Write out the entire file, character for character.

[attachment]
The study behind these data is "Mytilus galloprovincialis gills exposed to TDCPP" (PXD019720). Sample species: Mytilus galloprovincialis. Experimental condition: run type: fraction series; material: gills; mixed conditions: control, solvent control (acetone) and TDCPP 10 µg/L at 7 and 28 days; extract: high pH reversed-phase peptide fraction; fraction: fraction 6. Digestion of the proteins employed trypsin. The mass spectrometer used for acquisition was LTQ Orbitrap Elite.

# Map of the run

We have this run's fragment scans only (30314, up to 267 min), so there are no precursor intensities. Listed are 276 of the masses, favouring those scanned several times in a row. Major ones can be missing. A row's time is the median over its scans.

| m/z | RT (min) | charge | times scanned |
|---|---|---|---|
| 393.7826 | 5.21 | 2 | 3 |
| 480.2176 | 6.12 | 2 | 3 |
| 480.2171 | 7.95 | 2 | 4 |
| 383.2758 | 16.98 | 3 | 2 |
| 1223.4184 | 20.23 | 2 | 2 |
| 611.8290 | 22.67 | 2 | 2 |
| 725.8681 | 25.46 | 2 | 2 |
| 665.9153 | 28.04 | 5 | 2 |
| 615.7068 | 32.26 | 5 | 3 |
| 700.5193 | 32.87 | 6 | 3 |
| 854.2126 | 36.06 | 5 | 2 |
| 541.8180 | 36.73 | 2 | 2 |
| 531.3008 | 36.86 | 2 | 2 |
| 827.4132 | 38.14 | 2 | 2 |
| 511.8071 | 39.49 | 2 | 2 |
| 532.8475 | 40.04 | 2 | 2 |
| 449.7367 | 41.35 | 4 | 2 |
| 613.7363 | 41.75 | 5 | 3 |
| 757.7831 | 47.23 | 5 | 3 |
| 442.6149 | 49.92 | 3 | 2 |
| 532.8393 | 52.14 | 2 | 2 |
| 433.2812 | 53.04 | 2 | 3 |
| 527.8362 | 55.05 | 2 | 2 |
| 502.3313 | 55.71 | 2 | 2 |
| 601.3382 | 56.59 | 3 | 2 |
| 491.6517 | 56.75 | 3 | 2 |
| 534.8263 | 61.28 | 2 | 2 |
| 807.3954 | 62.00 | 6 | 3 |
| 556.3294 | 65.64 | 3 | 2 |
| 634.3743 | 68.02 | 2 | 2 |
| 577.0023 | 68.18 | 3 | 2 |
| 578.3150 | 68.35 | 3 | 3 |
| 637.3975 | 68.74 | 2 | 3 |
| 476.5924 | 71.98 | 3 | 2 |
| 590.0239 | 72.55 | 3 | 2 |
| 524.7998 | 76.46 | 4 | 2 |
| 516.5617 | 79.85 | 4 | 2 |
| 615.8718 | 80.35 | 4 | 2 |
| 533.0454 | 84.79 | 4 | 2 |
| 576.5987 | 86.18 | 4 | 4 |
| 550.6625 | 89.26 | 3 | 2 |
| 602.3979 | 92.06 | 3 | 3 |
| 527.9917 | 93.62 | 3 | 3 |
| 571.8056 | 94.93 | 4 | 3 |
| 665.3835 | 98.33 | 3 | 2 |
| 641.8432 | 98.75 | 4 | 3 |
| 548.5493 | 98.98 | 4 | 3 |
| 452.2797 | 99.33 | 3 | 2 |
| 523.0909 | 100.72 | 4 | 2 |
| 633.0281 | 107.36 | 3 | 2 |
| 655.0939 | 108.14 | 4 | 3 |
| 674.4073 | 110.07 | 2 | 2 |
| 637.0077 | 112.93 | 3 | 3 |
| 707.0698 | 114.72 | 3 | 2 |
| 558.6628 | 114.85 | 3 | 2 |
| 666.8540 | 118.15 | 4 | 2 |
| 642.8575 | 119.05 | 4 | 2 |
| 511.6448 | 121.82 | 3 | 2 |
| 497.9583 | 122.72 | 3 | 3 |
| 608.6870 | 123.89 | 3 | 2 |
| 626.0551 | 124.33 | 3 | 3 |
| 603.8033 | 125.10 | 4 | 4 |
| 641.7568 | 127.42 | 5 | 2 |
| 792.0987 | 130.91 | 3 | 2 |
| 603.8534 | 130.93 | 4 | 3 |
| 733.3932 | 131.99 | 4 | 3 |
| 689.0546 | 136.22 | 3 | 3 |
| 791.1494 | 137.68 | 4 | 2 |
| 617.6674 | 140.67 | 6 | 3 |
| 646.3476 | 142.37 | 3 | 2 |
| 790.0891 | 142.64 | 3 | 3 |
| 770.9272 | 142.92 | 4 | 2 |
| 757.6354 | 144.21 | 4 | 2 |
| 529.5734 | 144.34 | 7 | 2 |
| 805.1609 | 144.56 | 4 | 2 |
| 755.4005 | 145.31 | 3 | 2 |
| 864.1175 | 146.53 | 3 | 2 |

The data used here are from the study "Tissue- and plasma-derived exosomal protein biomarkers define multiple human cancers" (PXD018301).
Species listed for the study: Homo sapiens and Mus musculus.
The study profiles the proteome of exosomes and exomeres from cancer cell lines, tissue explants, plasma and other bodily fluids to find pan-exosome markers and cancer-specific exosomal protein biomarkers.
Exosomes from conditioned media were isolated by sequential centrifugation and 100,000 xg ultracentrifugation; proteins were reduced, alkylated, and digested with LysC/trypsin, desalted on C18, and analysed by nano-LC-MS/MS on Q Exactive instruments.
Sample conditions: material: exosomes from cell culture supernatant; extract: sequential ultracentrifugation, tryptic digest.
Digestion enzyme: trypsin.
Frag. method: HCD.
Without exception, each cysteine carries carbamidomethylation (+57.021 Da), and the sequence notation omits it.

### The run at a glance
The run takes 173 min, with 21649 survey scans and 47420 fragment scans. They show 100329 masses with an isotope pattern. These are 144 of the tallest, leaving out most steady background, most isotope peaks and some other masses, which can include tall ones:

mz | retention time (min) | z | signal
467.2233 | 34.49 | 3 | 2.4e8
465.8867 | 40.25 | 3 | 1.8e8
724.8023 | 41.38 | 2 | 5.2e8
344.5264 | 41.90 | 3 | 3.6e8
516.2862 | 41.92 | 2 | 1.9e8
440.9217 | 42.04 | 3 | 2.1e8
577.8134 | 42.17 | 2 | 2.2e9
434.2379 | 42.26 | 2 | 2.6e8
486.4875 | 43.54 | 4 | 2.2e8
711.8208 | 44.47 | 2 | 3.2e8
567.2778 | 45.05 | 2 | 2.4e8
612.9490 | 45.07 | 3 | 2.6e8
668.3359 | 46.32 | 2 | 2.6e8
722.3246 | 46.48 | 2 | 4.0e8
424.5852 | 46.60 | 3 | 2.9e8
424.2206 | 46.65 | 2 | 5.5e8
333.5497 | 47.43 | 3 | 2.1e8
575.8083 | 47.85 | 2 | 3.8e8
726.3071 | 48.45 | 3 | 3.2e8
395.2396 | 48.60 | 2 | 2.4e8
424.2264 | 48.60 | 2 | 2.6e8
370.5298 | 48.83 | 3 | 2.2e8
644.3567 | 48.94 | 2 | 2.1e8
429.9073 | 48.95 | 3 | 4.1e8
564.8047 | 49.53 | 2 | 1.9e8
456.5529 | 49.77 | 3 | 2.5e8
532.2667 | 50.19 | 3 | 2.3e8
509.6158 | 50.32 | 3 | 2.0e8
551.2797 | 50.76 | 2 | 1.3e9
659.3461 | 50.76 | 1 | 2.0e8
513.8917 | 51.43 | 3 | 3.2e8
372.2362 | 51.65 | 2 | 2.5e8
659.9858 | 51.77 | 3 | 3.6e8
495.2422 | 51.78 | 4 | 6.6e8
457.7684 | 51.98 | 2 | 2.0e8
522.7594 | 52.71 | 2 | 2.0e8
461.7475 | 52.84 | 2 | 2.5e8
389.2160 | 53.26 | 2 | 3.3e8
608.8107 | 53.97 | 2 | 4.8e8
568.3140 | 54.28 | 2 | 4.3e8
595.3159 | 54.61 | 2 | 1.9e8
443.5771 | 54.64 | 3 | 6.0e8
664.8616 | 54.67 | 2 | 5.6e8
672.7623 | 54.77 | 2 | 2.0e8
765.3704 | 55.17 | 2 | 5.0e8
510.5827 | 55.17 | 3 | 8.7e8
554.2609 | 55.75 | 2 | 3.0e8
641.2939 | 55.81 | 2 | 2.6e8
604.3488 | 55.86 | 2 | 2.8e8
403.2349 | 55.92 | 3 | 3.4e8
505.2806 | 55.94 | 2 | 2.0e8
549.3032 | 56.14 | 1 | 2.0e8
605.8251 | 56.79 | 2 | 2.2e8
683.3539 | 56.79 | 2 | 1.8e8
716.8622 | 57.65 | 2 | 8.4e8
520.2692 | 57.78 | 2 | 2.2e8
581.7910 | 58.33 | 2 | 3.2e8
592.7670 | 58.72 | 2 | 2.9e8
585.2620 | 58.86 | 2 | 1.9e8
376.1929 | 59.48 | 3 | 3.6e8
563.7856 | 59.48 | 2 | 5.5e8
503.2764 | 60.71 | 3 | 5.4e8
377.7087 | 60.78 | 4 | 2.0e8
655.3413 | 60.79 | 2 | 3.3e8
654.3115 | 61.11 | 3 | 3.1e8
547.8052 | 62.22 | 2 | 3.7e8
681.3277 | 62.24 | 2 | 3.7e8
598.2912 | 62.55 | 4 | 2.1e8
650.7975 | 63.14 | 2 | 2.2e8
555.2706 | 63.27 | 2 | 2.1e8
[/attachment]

The study behind these data is "Mytilus galloprovincialis gills exposed to TDCPP" (PXD019720). Sample species: Mytilus galloprovincialis. Experimental condition: run type: fraction series; material: gills; mixed conditions: control, solvent control (acetone) and TDCPP 10 µg/L at 7 and 28 days; extract: high pH reversed-phase peptide fraction; fraction: fraction 6. Digestion of the proteins employed trypsin. The mass spectrometer used for acquisition was LTQ Orbitrap Elite.

# Map of the run

We have this run's fragment scans only (30314, up to 267 min), so there are no precursor intensities. Listed are 276 of the masses, favouring those scanned several times in a row. Major ones can be missing. A row's time is the median over its scans.

| m/z | RT (min) | charge | times scanned |
|---|---|---|---|
| 393.7826 | 5.21 | 2 | 3 |
| 480.2176 | 6.12 | 2 | 3 |
| 480.2171 | 7.95 | 2 | 4 |
| 383.2758 | 16.98 | 3 | 2 |
| 1223.4184 | 20.23 | 2 | 2 |
| 611.8290 | 22.67 | 2 | 2 |
| 725.8681 | 25.46 | 2 | 2 |
| 665.9153 | 28.04 | 5 | 2 |
| 615.7068 | 32.26 | 5 | 3 |
| 700.5193 | 32.87 | 6 | 3 |
| 854.2126 | 36.06 | 5 | 2 |
| 541.8180 | 36.73 | 2 | 2 |
| 531.3008 | 36.86 | 2 | 2 |
| 827.4132 | 38.14 | 2 | 2 |
| 511.8071 | 39.49 | 2 | 2 |
| 532.8475 | 40.04 | 2 | 2 |
| 449.7367 | 41.35 | 4 | 2 |
| 613.7363 | 41.75 | 5 | 3 |
| 757.7831 | 47.23 | 5 | 3 |
| 442.6149 | 49.92 | 3 | 2 |
| 532.8393 | 52.14 | 2 | 2 |
| 433.2812 | 53.04 | 2 | 3 |
| 527.8362 | 55.05 | 2 | 2 |
| 502.3313 | 55.71 | 2 | 2 |
| 601.3382 | 56.59 | 3 | 2 |
| 491.6517 | 56.75 | 3 | 2 |
| 534.8263 | 61.28 | 2 | 2 |
| 807.3954 | 62.00 | 6 | 3 |
| 556.3294 | 65.64 | 3 | 2 |
| 634.3743 | 68.02 | 2 | 2 |
| 577.0023 | 68.18 | 3 | 2 |
| 578.3150 | 68.35 | 3 | 3 |
| 637.3975 | 68.74 | 2 | 3 |
| 476.5924 | 71.98 | 3 | 2 |
| 590.0239 | 72.55 | 3 | 2 |
| 524.7998 | 76.46 | 4 | 2 |
| 516.5617 | 79.85 | 4 | 2 |
| 615.8718 | 80.35 | 4 | 2 |
| 533.0454 | 84.79 | 4 | 2 |
| 576.5987 | 86.18 | 4 | 4 |
| 550.6625 | 89.26 | 3 | 2 |
| 602.3979 | 92.06 | 3 | 3 |
| 527.9917 | 93.62 | 3 | 3 |
| 571.8056 | 94.93 | 4 | 3 |
| 665.3835 | 98.33 | 3 | 2 |
| 641.8432 | 98.75 | 4 | 3 |
| 548.5493 | 98.98 | 4 | 3 |
| 452.2797 | 99.33 | 3 | 2 |
| 523.0909 | 100.72 | 4 | 2 |
| 633.0281 | 107.36 | 3 | 2 |
| 655.0939 | 108.14 | 4 | 3 |
| 674.4073 | 110.07 | 2 | 2 |
| 637.0077 | 112.93 | 3 | 3 |
| 707.0698 | 114.72 | 3 | 2 |
| 558.6628 | 114.85 | 3 | 2 |
| 666.8540 | 118.15 | 4 | 2 |
| 642.8575 | 119.05 | 4 | 2 |
| 511.6448 | 121.82 | 3 | 2 |
| 497.9583 | 122.72 | 3 | 3 |
| 608.6870 | 123.89 | 3 | 2 |
| 626.0551 | 124.33 | 3 | 3 |
| 603.8033 | 125.10 | 4 | 4 |
| 641.7568 | 127.42 | 5 | 2 |
| 792.0987 | 130.91 | 3 | 2 |
| 603.8534 | 130.93 | 4 | 3 |
| 733.3932 | 131.99 | 4 | 3 |
| 689.0546 | 136.22 | 3 | 3 |
| 791.1494 | 137.68 | 4 | 2 |
| 617.6674 | 140.67 | 6 | 3 |
| 646.3476 | 142.37 | 3 | 2 |
| 790.0891 | 142.64 | 3 | 3 |
| 770.9272 | 142.92 | 4 | 2 |
| 757.6354 | 144.21 | 4 | 2 |
| 529.5734 | 144.34 | 7 | 2 |
| 805.1609 | 144.56 | 4 | 2 |
| 755.4005 | 145.31 | 3 | 2 |
| 864.1175 | 146.53 | 3 | 2 |

The data used here are from the study "Tissue- and plasma-derived exosomal protein biomarkers define multiple human cancers" (PXD018301).
Species listed for the study: Homo sapiens and Mus musculus.
The study profiles the proteome of exosomes and exomeres from cancer cell lines, tissue explants, plasma and other bodily fluids to find pan-exosome markers and cancer-specific exosomal protein biomarkers.
Exosomes from conditioned media were isolated by sequential centrifugation and 100,000 xg ultracentrifugation; proteins were reduced, alkylated, and digested with LysC/trypsin, desalted on C18, and analysed by nano-LC-MS/MS on Q Exactive instruments.
Sample conditions: material: exosomes from cell culture supernatant; extract: sequential ultracentrifugation, tryptic digest.
Digestion enzyme: trypsin.
Frag. method: HCD.
Without exception, each cysteine carries carbamidomethylation (+57.021 Da), and the sequence notation omits it.

### The run at a glance
The run takes 173 min, with 21649 survey scans and 47420 fragment scans. They show 100329 masses with an isotope pattern. These are 144 of the tallest, leaving out most steady background, most isotope peaks and some other masses, which can include tall ones:

mz | retention time (min) | z | signal
467.2233 | 34.49 | 3 | 2.4e8
465.8867 | 40.25 | 3 | 1.8e8
724.8023 | 41.38 | 2 | 5.2e8
344.5264 | 41.90 | 3 | 3.6e8
516.2862 | 41.92 | 2 | 1.9e8
440.9217 | 42.04 | 3 | 2.1e8
577.8134 | 42.17 | 2 | 2.2e9
434.2379 | 42.26 | 2 | 2.6e8
486.4875 | 43.54 | 4 | 2.2e8
711.8208 | 44.47 | 2 | 3.2e8
567.2778 | 45.05 | 2 | 2.4e8
612.9490 | 45.07 | 3 | 2.6e8
668.3359 | 46.32 | 2 | 2.6e8
722.3246 | 46.48 | 2 | 4.0e8
424.5852 | 46.60 | 3 | 2.9e8
424.2206 | 46.65 | 2 | 5.5e8
333.5497 | 47.43 | 3 | 2.1e8
575.8083 | 47.85 | 2 | 3.8e8
726.3071 | 48.45 | 3 | 3.2e8
395.2396 | 48.60 | 2 | 2.4e8
424.2264 | 48.60 | 2 | 2.6e8
370.5298 | 48.83 | 3 | 2.2e8
644.3567 | 48.94 | 2 | 2.1e8
429.9073 | 48.95 | 3 | 4.1e8
564.8047 | 49.53 | 2 | 1.9e8
456.5529 | 49.77 | 3 | 2.5e8
532.2667 | 50.19 | 3 | 2.3e8
509.6158 | 50.32 | 3 | 2.0e8
551.2797 | 50.76 | 2 | 1.3e9
659.3461 | 50.76 | 1 | 2.0e8
513.8917 | 51.43 | 3 | 3.2e8
372.2362 | 51.65 | 2 | 2.5e8
659.9858 | 51.77 | 3 | 3.6e8
495.2422 | 51.78 | 4 | 6.6e8
457.7684 | 51.98 | 2 | 2.0e8
522.7594 | 52.71 | 2 | 2.0e8
461.7475 | 52.84 | 2 | 2.5e8
389.2160 | 53.26 | 2 | 3.3e8
608.8107 | 53.97 | 2 | 4.8e8
568.3140 | 54.28 | 2 | 4.3e8
595.3159 | 54.61 | 2 | 1.9e8
443.5771 | 54.64 | 3 | 6.0e8
664.8616 | 54.67 | 2 | 5.6e8
672.7623 | 54.77 | 2 | 2.0e8
765.3704 | 55.17 | 2 | 5.0e8
510.5827 | 55.17 | 3 | 8.7e8
554.2609 | 55.75 | 2 | 3.0e8
641.2939 | 55.81 | 2 | 2.6e8
604.3488 | 55.86 | 2 | 2.8e8
403.2349 | 55.92 | 3 | 3.4e8
505.2806 | 55.94 | 2 | 2.0e8
549.3032 | 56.14 | 1 | 2.0e8
605.8251 | 56.79 | 2 | 2.2e8
683.3539 | 56.79 | 2 | 1.8e8
716.8622 | 57.65 | 2 | 8.4e8
520.2692 | 57.78 | 2 | 2.2e8
581.7910 | 58.33 | 2 | 3.2e8
592.7670 | 58.72 | 2 | 2.9e8
585.2620 | 58.86 | 2 | 1.9e8
376.1929 | 59.48 | 3 | 3.6e8
563.7856 | 59.48 | 2 | 5.5e8
503.2764 | 60.71 | 3 | 5.4e8
377.7087 | 60.78 | 4 | 2.0e8
655.3413 | 60.79 | 2 | 3.3e8
654.3115 | 61.11 | 3 | 3.1e8
547.8052 | 62.22 | 2 | 3.7e8
681.3277 | 62.24 | 2 | 3.7e8
598.2912 | 62.55 | 4 | 2.1e8
650.7975 | 63.14 | 2 | 2.2e8
555.2706 | 63.27 | 2 | 2.1e8